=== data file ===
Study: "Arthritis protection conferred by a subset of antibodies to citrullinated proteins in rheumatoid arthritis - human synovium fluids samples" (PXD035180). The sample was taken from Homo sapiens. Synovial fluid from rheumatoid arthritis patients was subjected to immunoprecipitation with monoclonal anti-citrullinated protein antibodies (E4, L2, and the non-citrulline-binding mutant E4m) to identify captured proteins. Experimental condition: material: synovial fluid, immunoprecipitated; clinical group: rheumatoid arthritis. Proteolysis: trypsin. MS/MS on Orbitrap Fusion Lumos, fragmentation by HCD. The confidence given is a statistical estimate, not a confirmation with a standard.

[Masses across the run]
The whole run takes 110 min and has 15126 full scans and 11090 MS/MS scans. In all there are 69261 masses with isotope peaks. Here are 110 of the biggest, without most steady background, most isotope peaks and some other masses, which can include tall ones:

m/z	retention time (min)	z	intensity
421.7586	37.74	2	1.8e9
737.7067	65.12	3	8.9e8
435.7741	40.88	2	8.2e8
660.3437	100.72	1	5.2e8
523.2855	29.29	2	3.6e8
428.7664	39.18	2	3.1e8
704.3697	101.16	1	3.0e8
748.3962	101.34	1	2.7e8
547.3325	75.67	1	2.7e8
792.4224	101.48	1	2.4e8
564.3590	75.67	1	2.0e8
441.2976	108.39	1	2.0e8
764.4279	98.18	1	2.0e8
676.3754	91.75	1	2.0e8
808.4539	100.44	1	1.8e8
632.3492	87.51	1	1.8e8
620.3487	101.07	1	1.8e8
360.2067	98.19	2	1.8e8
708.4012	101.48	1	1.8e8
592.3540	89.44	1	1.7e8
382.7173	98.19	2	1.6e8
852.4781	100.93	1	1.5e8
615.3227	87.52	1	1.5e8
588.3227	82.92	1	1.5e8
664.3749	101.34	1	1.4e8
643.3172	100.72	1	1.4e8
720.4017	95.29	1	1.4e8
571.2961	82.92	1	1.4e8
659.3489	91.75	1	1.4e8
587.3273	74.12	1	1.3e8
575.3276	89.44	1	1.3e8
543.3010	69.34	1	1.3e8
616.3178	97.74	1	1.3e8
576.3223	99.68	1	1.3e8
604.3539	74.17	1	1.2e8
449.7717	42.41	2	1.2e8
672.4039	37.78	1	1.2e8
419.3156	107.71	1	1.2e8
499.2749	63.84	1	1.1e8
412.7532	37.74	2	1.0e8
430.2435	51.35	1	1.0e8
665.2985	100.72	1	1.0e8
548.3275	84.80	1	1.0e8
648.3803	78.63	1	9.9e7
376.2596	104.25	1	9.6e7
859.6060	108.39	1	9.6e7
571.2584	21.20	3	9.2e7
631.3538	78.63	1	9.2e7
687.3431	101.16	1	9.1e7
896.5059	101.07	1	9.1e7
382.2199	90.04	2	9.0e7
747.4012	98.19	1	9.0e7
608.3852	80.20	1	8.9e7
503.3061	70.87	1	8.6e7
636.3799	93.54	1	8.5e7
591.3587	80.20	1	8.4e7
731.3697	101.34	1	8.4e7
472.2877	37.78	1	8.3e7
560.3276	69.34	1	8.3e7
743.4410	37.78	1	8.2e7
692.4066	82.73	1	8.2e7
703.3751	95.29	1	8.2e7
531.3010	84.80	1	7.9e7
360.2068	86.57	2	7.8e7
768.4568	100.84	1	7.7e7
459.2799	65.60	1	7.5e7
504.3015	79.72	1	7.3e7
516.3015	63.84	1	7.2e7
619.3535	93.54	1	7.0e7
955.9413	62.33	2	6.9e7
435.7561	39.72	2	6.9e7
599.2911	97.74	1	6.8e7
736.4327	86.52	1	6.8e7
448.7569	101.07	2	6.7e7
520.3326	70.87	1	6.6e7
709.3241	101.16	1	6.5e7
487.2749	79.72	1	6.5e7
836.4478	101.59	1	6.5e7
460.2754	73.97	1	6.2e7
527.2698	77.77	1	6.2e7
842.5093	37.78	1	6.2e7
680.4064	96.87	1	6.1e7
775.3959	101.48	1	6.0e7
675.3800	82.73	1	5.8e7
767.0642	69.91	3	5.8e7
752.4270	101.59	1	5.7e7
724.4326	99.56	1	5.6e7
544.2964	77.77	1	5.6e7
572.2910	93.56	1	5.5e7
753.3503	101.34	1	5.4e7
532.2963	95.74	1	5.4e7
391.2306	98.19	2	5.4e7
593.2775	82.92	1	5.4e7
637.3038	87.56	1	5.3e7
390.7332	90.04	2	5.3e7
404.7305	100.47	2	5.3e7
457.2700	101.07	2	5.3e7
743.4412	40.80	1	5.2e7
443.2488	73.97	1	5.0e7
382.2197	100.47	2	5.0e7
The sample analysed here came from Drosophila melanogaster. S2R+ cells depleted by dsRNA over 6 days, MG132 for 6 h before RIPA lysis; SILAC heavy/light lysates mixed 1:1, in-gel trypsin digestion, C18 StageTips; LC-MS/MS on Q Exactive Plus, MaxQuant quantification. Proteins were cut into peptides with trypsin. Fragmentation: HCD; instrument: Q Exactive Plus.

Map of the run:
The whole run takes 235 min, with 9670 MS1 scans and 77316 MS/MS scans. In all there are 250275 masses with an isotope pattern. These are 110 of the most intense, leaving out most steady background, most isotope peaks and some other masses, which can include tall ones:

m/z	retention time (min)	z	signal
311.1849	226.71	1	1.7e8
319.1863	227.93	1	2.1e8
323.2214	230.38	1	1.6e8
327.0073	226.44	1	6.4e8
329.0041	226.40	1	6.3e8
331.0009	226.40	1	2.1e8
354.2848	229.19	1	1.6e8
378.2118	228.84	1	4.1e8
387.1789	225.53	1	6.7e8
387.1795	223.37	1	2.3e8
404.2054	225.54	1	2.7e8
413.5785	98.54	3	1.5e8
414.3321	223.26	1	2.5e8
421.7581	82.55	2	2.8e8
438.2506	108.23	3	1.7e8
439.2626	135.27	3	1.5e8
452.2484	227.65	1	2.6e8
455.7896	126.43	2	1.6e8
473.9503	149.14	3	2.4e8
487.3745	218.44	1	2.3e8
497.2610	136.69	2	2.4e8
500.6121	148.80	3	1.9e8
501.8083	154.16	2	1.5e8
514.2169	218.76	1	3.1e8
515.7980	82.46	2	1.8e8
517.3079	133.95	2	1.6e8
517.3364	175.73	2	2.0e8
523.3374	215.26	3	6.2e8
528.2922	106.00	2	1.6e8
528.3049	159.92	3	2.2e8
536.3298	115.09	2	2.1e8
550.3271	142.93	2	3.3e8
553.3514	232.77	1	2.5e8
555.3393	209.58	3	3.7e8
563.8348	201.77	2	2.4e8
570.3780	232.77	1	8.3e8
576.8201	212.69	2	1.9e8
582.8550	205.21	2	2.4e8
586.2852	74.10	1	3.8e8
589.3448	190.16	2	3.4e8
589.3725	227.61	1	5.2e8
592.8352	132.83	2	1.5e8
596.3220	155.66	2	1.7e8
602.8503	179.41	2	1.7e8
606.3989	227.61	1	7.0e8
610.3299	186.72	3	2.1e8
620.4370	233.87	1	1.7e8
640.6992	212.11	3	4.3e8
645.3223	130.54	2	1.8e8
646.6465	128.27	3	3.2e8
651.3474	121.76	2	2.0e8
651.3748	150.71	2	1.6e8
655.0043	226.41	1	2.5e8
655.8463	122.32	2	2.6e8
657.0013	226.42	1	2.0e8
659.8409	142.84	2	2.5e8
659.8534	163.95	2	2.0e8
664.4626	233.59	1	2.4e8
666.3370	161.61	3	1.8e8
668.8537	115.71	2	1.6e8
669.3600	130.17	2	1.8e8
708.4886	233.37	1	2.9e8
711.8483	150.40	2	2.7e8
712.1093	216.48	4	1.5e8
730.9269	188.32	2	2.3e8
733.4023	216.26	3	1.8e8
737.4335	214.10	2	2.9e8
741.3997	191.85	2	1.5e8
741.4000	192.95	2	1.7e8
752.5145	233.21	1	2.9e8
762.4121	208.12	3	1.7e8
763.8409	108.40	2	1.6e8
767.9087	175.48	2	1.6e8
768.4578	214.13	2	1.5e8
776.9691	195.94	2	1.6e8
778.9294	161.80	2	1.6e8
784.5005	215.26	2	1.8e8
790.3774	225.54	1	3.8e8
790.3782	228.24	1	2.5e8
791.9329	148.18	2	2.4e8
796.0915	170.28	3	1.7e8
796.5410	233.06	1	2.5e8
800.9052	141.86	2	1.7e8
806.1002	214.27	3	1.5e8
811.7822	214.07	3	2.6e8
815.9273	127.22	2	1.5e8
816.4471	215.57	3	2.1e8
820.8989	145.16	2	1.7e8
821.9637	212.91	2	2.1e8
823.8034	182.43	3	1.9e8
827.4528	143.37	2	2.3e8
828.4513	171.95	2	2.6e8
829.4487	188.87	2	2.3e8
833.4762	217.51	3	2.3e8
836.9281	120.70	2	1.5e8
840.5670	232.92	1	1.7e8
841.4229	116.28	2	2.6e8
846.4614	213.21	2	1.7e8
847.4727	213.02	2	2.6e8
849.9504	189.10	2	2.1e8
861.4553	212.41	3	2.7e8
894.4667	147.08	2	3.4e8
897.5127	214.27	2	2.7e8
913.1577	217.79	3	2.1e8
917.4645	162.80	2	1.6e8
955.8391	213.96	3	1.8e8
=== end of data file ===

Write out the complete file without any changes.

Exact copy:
Study: "Arthritis protection conferred by a subset of antibodies to citrullinated proteins in rheumatoid arthritis - human synovium fluids samples" (PXD035180). The sample was taken from Homo sapiens. Synovial fluid from rheumatoid arthritis patients was subjected to immunoprecipitation with monoclonal anti-citrullinated protein antibodies (E4, L2, and the non-citrulline-binding mutant E4m) to identify captured proteins. Experimental condition: material: synovial fluid, immunoprecipitated; clinical group: rheumatoid arthritis. Proteolysis: trypsin. MS/MS on Orbitrap Fusion Lumos, fragmentation by HCD. The confidence given is a statistical estimate, not a confirmation with a standard.

[Masses across the run]
The whole run takes 110 min and has 15126 full scans and 11090 MS/MS scans. In all there are 69261 masses with isotope peaks. Here are 110 of the biggest, without most steady background, most isotope peaks and some other masses, which can include tall ones:

m/z	retention time (min)	z	intensity
421.7586	37.74	2	1.8e9
737.7067	65.12	3	8.9e8
435.7741	40.88	2	8.2e8
660.3437	100.72	1	5.2e8
523.2855	29.29	2	3.6e8
428.7664	39.18	2	3.1e8
704.3697	101.16	1	3.0e8
748.3962	101.34	1	2.7e8
547.3325	75.67	1	2.7e8
792.4224	101.48	1	2.4e8
564.3590	75.67	1	2.0e8
441.2976	108.39	1	2.0e8
764.4279	98.18	1	2.0e8
676.3754	91.75	1	2.0e8
808.4539	100.44	1	1.8e8
632.3492	87.51	1	1.8e8
620.3487	101.07	1	1.8e8
360.2067	98.19	2	1.8e8
708.4012	101.48	1	1.8e8
592.3540	89.44	1	1.7e8
382.7173	98.19	2	1.6e8
852.4781	100.93	1	1.5e8
615.3227	87.52	1	1.5e8
588.3227	82.92	1	1.5e8
664.3749	101.34	1	1.4e8
643.3172	100.72	1	1.4e8
720.4017	95.29	1	1.4e8
571.2961	82.92	1	1.4e8
659.3489	91.75	1	1.4e8
587.3273	74.12	1	1.3e8
575.3276	89.44	1	1.3e8
543.3010	69.34	1	1.3e8
616.3178	97.74	1	1.3e8
576.3223	99.68	1	1.3e8
604.3539	74.17	1	1.2e8
449.7717	42.41	2	1.2e8
672.4039	37.78	1	1.2e8
419.3156	107.71	1	1.2e8
499.2749	63.84	1	1.1e8
412.7532	37.74	2	1.0e8
430.2435	51.35	1	1.0e8
665.2985	100.72	1	1.0e8
548.3275	84.80	1	1.0e8
648.3803	78.63	1	9.9e7
376.2596	104.25	1	9.6e7
859.6060	108.39	1	9.6e7
571.2584	21.20	3	9.2e7
631.3538	78.63	1	9.2e7
687.3431	101.16	1	9.1e7
896.5059	101.07	1	9.1e7
382.2199	90.04	2	9.0e7
747.4012	98.19	1	9.0e7
608.3852	80.20	1	8.9e7
503.3061	70.87	1	8.6e7
636.3799	93.54	1	8.5e7
591.3587	80.20	1	8.4e7
731.3697	101.34	1	8.4e7
472.2877	37.78	1	8.3e7
560.3276	69.34	1	8.3e7
743.4410	37.78	1	8.2e7
692.4066	82.73	1	8.2e7
703.3751	95.29	1	8.2e7
531.3010	84.80	1	7.9e7
360.2068	86.57	2	7.8e7
768.4568	100.84	1	7.7e7
459.2799	65.60	1	7.5e7
504.3015	79.72	1	7.3e7
516.3015	63.84	1	7.2e7
619.3535	93.54	1	7.0e7
955.9413	62.33	2	6.9e7
435.7561	39.72	2	6.9e7
599.2911	97.74	1	6.8e7
736.4327	86.52	1	6.8e7
448.7569	101.07	2	6.7e7
520.3326	70.87	1	6.6e7
709.3241	101.16	1	6.5e7
487.2749	79.72	1	6.5e7
836.4478	101.59	1	6.5e7
460.2754	73.97	1	6.2e7
527.2698	77.77	1	6.2e7
842.5093	37.78	1	6.2e7
680.4064	96.87	1	6.1e7
775.3959	101.48	1	6.0e7
675.3800	82.73	1	5.8e7
767.0642	69.91	3	5.8e7
752.4270	101.59	1	5.7e7
724.4326	99.56	1	5.6e7
544.2964	77.77	1	5.6e7
572.2910	93.56	1	5.5e7
753.3503	101.34	1	5.4e7
532.2963	95.74	1	5.4e7
391.2306	98.19	2	5.4e7
593.2775	82.92	1	5.4e7
637.3038	87.56	1	5.3e7
390.7332	90.04	2	5.3e7
404.7305	100.47	2	5.3e7
457.2700	101.07	2	5.3e7
743.4412	40.80	1	5.2e7
443.2488	73.97	1	5.0e7
382.2197	100.47	2	5.0e7
The sample analysed here came from Drosophila melanogaster. S2R+ cells depleted by dsRNA over 6 days, MG132 for 6 h before RIPA lysis; SILAC heavy/light lysates mixed 1:1, in-gel trypsin digestion, C18 StageTips; LC-MS/MS on Q Exactive Plus, MaxQuant quantification. Proteins were cut into peptides with trypsin. Fragmentation: HCD; instrument: Q Exactive Plus.

Map of the run:
The whole run takes 235 min, with 9670 MS1 scans and 77316 MS/MS scans. In all there are 250275 masses with an isotope pattern. These are 110 of the most intense, leaving out most steady background, most isotope peaks and some other masses, which can include tall ones:

m/z	retention time (min)	z	signal
311.1849	226.71	1	1.7e8
319.1863	227.93	1	2.1e8
323.2214	230.38	1	1.6e8
327.0073	226.44	1	6.4e8
329.0041	226.40	1	6.3e8
331.0009	226.40	1	2.1e8
354.2848	229.19	1	1.6e8
378.2118	228.84	1	4.1e8
387.1789	225.53	1	6.7e8
387.1795	223.37	1	2.3e8
404.2054	225.54	1	2.7e8
413.5785	98.54	3	1.5e8
414.3321	223.26	1	2.5e8
421.7581	82.55	2	2.8e8
438.2506	108.23	3	1.7e8
439.2626	135.27	3	1.5e8
452.2484	227.65	1	2.6e8
455.7896	126.43	2	1.6e8
473.9503	149.14	3	2.4e8
487.3745	218.44	1	2.3e8
497.2610	136.69	2	2.4e8
500.6121	148.80	3	1.9e8
501.8083	154.16	2	1.5e8
514.2169	218.76	1	3.1e8
515.7980	82.46	2	1.8e8
517.3079	133.95	2	1.6e8
517.3364	175.73	2	2.0e8
523.3374	215.26	3	6.2e8
528.2922	106.00	2	1.6e8
528.3049	159.92	3	2.2e8
536.3298	115.09	2	2.1e8
550.3271	142.93	2	3.3e8
553.3514	232.77	1	2.5e8
555.3393	209.58	3	3.7e8
563.8348	201.77	2	2.4e8
570.3780	232.77	1	8.3e8
576.8201	212.69	2	1.9e8
582.8550	205.21	2	2.4e8
586.2852	74.10	1	3.8e8
589.3448	190.16	2	3.4e8
589.3725	227.61	1	5.2e8
592.8352	132.83	2	1.5e8
596.3220	155.66	2	1.7e8
602.8503	179.41	2	1.7e8
606.3989	227.61	1	7.0e8
610.3299	186.72	3	2.1e8
620.4370	233.87	1	1.7e8
640.6992	212.11	3	4.3e8
645.3223	130.54	2	1.8e8
646.6465	128.27	3	3.2e8
651.3474	121.76	2	2.0e8
651.3748	150.71	2	1.6e8
655.0043	226.41	1	2.5e8
655.8463	122.32	2	2.6e8
657.0013	226.42	1	2.0e8
659.8409	142.84	2	2.5e8
659.8534	163.95	2	2.0e8
664.4626	233.59	1	2.4e8
666.3370	161.61	3	1.8e8
668.8537	115.71	2	1.6e8
669.3600	130.17	2	1.8e8
708.4886	233.37	1	2.9e8
711.8483	150.40	2	2.7e8
712.1093	216.48	4	1.5e8
730.9269	188.32	2	2.3e8
733.4023	216.26	3	1.8e8
737.4335	214.10	2	2.9e8
741.3997	191.85	2	1.5e8
741.4000	192.95	2	1.7e8
752.5145	233.21	1	2.9e8
762.4121	208.12	3	1.7e8
763.8409	108.40	2	1.6e8
767.9087	175.48	2	1.6e8
768.4578	214.13	2	1.5e8
776.9691	195.94	2	1.6e8
778.9294	161.80	2	1.6e8
784.5005	215.26	2	1.8e8
790.3774	225.54	1	3.8e8
790.3782	228.24	1	2.5e8
791.9329	148.18	2	2.4e8
796.0915	170.28	3	1.7e8
796.5410	233.06	1	2.5e8
800.9052	141.86	2	1.7e8
806.1002	214.27	3	1.5e8
811.7822	214.07	3	2.6e8
815.9273	127.22	2	1.5e8
816.4471	215.57	3	2.1e8
820.8989	145.16	2	1.7e8
821.9637	212.91	2	2.1e8
823.8034	182.43	3	1.9e8
827.4528	143.37	2	2.3e8
828.4513	171.95	2	2.6e8
829.4487	188.87	2	2.3e8
833.4762	217.51	3	2.3e8
836.9281	120.70	2	1.5e8
840.5670	232.92	1	1.7e8
841.4229	116.28	2	2.6e8
846.4614	213.21	2	1.7e8
847.4727	213.02	2	2.6e8
849.9504	189.10	2	2.1e8
861.4553	212.41	3	2.7e8
894.4667	147.08	2	3.4e8
897.5127	214.27	2	2.7e8
913.1577	217.79	3	2.1e8
917.4645	162.80	2	1.6e8
955.8391	213.96	3	1.8e8